Teach Plus
What's the Plus?
Published in
6 min readAug 12, 2021


In a school year filled with change and uncertainty, music teacher, Teach Plus Illinois Policy Fellowship alum, and 2021 Illinois State Teacher of the Year Justin Johnson has found ways to connect his students to each other and their instruments. Justin, now in his ninth year of teaching, teaches instrumental music classes including jazz band, marching band, and concert band.

This year, Justin is taking a yearlong sabbatical to share his teacher of the year platform with policymakers, stakeholders, and teachers across the state. For Justin, these conversations will largely center on recruitment and retention of teachers of color, with an emphasis on retention.

“Schools and districts have talked about recruitment and retention for a while, but not a lot of people address what happens when you recruit a diverse staff and then put them in buildings where they’re one of one and there’s not really the understanding of what’s going to make those educators feel welcome,” he says. “So it’s important to figure out a way to make those school buildings feel more inclusive, and the educators of color to feel more valuable.”


As a student, Justin loved playing his saxophone and helping his classmates with their instruments, but he never saw teaching as a career path until his music teacher suggested it to him. He initially went into a career in business until he realized he felt called to teach music.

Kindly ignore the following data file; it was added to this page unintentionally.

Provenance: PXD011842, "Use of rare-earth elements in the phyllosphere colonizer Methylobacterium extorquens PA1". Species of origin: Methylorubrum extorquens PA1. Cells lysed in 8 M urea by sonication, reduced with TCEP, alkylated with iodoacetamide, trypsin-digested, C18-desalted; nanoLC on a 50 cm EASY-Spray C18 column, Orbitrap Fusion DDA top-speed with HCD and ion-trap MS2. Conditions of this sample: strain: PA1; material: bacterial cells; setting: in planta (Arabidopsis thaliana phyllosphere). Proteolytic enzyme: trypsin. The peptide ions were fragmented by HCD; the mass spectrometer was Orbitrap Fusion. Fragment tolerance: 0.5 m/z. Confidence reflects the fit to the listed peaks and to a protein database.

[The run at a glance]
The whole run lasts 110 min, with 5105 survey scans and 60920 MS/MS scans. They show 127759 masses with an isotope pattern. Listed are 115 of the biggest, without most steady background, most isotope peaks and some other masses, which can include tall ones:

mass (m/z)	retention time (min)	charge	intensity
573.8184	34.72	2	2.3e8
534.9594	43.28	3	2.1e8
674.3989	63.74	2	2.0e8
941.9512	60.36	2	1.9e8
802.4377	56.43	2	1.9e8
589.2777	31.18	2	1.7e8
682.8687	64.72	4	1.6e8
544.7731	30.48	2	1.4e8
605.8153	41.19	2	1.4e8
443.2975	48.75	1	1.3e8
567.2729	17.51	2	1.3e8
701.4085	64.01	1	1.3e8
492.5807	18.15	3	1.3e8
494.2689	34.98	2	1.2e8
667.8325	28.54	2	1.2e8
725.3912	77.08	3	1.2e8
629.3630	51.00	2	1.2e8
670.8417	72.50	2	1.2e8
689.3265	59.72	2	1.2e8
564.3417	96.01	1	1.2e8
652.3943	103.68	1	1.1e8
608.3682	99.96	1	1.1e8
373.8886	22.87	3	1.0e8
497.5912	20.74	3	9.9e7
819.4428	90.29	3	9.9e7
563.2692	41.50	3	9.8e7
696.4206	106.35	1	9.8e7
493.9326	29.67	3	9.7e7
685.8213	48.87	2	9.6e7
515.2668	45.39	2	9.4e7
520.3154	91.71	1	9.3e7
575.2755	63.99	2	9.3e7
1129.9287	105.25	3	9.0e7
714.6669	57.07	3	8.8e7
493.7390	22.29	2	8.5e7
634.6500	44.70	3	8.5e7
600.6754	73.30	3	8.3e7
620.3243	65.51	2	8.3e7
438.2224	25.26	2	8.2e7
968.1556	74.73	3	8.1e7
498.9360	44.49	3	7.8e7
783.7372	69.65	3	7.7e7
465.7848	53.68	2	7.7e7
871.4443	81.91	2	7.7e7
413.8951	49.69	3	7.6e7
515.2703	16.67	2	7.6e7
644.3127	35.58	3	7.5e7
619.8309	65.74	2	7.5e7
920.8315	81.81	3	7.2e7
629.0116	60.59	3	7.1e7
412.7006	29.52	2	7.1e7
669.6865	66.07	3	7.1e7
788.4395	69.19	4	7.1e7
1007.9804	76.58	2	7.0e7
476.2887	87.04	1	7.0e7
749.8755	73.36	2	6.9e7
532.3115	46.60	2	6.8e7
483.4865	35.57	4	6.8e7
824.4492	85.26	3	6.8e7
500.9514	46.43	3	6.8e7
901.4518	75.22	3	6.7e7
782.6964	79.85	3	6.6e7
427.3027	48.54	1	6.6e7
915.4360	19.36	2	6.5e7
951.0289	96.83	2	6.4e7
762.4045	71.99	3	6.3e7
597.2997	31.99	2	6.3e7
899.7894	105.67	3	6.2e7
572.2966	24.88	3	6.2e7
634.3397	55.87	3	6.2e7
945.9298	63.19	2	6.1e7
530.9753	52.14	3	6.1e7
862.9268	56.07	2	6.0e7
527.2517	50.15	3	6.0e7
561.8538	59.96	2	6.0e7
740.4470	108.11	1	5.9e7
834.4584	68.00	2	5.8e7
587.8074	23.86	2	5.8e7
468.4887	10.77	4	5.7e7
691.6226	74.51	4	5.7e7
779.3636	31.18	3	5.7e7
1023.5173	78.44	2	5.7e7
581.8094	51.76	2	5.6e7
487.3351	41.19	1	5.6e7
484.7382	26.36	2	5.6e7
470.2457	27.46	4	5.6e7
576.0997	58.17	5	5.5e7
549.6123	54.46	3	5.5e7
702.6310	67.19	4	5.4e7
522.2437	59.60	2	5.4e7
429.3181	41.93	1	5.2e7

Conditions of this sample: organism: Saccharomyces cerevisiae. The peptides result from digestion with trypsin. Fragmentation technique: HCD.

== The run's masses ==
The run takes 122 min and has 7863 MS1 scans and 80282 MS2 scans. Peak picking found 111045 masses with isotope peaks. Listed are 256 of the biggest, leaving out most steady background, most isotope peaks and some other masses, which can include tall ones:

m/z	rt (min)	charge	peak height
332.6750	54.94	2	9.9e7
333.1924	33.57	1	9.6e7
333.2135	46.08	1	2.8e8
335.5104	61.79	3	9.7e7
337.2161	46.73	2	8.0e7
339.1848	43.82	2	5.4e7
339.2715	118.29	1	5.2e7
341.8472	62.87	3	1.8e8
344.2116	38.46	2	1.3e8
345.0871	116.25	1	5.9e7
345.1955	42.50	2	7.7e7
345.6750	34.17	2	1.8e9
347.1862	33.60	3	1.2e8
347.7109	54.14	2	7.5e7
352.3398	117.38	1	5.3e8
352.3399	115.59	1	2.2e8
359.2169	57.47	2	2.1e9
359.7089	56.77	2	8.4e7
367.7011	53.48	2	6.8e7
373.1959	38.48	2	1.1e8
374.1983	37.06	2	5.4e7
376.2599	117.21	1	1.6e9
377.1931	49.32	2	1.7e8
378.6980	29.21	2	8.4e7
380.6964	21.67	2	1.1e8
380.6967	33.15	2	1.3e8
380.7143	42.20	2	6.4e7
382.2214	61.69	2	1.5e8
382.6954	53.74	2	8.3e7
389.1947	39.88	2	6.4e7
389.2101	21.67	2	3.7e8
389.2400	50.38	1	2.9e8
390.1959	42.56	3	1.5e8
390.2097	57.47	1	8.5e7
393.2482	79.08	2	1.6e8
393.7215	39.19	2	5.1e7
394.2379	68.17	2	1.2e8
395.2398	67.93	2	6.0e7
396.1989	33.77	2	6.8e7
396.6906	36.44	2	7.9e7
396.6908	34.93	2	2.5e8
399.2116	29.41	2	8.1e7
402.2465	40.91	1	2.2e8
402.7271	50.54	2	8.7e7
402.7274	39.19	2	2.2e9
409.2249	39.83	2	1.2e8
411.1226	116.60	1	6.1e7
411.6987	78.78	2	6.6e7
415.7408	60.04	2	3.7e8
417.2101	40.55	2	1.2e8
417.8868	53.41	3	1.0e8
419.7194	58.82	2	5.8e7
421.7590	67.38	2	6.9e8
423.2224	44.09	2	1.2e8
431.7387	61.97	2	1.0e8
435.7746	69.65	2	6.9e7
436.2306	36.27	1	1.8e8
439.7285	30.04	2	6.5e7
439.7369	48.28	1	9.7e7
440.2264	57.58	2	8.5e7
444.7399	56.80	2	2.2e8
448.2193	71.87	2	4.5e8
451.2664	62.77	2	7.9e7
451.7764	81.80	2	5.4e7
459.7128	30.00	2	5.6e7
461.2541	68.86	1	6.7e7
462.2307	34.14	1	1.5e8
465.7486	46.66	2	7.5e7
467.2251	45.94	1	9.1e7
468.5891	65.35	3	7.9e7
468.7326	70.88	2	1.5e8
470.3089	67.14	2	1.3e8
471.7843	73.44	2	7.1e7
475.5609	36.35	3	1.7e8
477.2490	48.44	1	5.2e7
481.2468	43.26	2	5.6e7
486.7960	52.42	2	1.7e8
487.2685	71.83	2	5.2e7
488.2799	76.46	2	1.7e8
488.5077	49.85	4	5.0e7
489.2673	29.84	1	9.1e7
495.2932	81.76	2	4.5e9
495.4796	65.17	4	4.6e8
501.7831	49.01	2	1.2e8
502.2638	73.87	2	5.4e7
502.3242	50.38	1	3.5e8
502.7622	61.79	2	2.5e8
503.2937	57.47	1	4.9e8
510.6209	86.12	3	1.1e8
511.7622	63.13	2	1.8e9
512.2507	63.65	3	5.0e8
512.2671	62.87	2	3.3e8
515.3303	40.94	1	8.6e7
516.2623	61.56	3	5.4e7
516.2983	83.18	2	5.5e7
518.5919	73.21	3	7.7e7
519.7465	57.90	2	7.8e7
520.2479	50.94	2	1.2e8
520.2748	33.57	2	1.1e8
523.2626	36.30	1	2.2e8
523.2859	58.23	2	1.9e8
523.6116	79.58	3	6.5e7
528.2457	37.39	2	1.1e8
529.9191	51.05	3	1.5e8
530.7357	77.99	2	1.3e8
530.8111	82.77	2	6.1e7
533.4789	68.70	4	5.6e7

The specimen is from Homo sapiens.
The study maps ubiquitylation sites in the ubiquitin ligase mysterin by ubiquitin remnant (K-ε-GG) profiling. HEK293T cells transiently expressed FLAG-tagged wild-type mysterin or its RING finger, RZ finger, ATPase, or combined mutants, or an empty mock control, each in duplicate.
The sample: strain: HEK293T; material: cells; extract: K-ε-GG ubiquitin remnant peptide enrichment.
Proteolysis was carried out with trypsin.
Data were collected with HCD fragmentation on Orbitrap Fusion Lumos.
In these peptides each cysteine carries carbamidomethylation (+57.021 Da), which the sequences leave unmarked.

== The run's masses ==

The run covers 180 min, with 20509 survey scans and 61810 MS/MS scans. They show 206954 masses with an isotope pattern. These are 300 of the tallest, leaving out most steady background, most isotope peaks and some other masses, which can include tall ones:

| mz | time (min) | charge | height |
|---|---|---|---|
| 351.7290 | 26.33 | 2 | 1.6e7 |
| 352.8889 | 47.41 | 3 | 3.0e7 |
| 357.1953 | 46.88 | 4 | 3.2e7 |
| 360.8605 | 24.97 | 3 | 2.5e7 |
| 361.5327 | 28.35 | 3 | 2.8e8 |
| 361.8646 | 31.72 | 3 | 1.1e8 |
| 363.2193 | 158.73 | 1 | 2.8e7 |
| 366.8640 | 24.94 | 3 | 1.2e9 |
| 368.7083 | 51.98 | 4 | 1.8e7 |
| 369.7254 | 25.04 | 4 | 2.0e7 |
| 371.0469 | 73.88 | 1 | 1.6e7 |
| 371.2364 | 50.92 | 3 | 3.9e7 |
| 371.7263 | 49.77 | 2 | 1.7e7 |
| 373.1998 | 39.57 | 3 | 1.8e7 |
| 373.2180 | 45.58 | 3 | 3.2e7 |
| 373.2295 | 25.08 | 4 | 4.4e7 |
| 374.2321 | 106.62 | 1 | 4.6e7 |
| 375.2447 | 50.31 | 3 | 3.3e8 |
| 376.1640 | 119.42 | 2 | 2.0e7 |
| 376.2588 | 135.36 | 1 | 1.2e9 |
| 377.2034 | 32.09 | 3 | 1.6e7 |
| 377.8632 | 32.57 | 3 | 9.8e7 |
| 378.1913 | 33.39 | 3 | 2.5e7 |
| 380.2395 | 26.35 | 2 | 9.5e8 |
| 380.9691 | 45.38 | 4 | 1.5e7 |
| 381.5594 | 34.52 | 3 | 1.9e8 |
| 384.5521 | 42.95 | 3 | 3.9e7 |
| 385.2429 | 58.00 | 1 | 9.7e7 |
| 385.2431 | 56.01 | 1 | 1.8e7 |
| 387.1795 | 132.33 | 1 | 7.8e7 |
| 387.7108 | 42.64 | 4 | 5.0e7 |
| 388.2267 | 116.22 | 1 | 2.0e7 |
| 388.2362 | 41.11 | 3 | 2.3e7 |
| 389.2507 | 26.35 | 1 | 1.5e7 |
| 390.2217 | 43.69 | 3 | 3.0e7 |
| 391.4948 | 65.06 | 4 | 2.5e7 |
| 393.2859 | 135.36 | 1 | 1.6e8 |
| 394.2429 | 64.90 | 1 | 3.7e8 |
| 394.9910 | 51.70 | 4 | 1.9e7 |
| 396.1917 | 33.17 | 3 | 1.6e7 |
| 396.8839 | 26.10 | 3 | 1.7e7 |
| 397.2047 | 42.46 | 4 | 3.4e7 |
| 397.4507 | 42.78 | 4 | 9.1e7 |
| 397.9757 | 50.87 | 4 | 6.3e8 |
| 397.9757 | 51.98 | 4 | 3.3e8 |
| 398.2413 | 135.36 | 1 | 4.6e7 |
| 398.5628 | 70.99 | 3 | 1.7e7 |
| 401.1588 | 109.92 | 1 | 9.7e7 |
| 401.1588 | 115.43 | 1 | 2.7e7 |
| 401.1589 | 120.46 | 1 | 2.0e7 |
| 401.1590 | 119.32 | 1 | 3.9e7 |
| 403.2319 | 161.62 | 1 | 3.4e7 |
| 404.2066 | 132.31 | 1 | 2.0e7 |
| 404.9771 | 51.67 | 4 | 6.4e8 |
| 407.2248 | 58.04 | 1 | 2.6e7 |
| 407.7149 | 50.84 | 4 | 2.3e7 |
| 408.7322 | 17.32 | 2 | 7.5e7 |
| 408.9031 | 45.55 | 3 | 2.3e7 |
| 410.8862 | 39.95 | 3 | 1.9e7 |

“When I teach students how to be excellent at playing and performing music, I teach them to use some of those same skills in everyday life. No matter what profession they pursue, they are going to do it as best as they can because that’s what they’ve been accustomed to doing in my program,” he says.

Teaching music remotely through the pandemic has been a challenge for Justin. “There’s really no way to make music without other people,” he says. When students come to one of Justin’s music classes, they are not usually learning to play an instrument, they’re learning to become more skilled and to combine their instrument with the dozens of others in the room. This type of learning became especially challenging when students were practicing solely at home with no one to give them feedback, or were unable to play in a crowded home where others in their family were learning and working.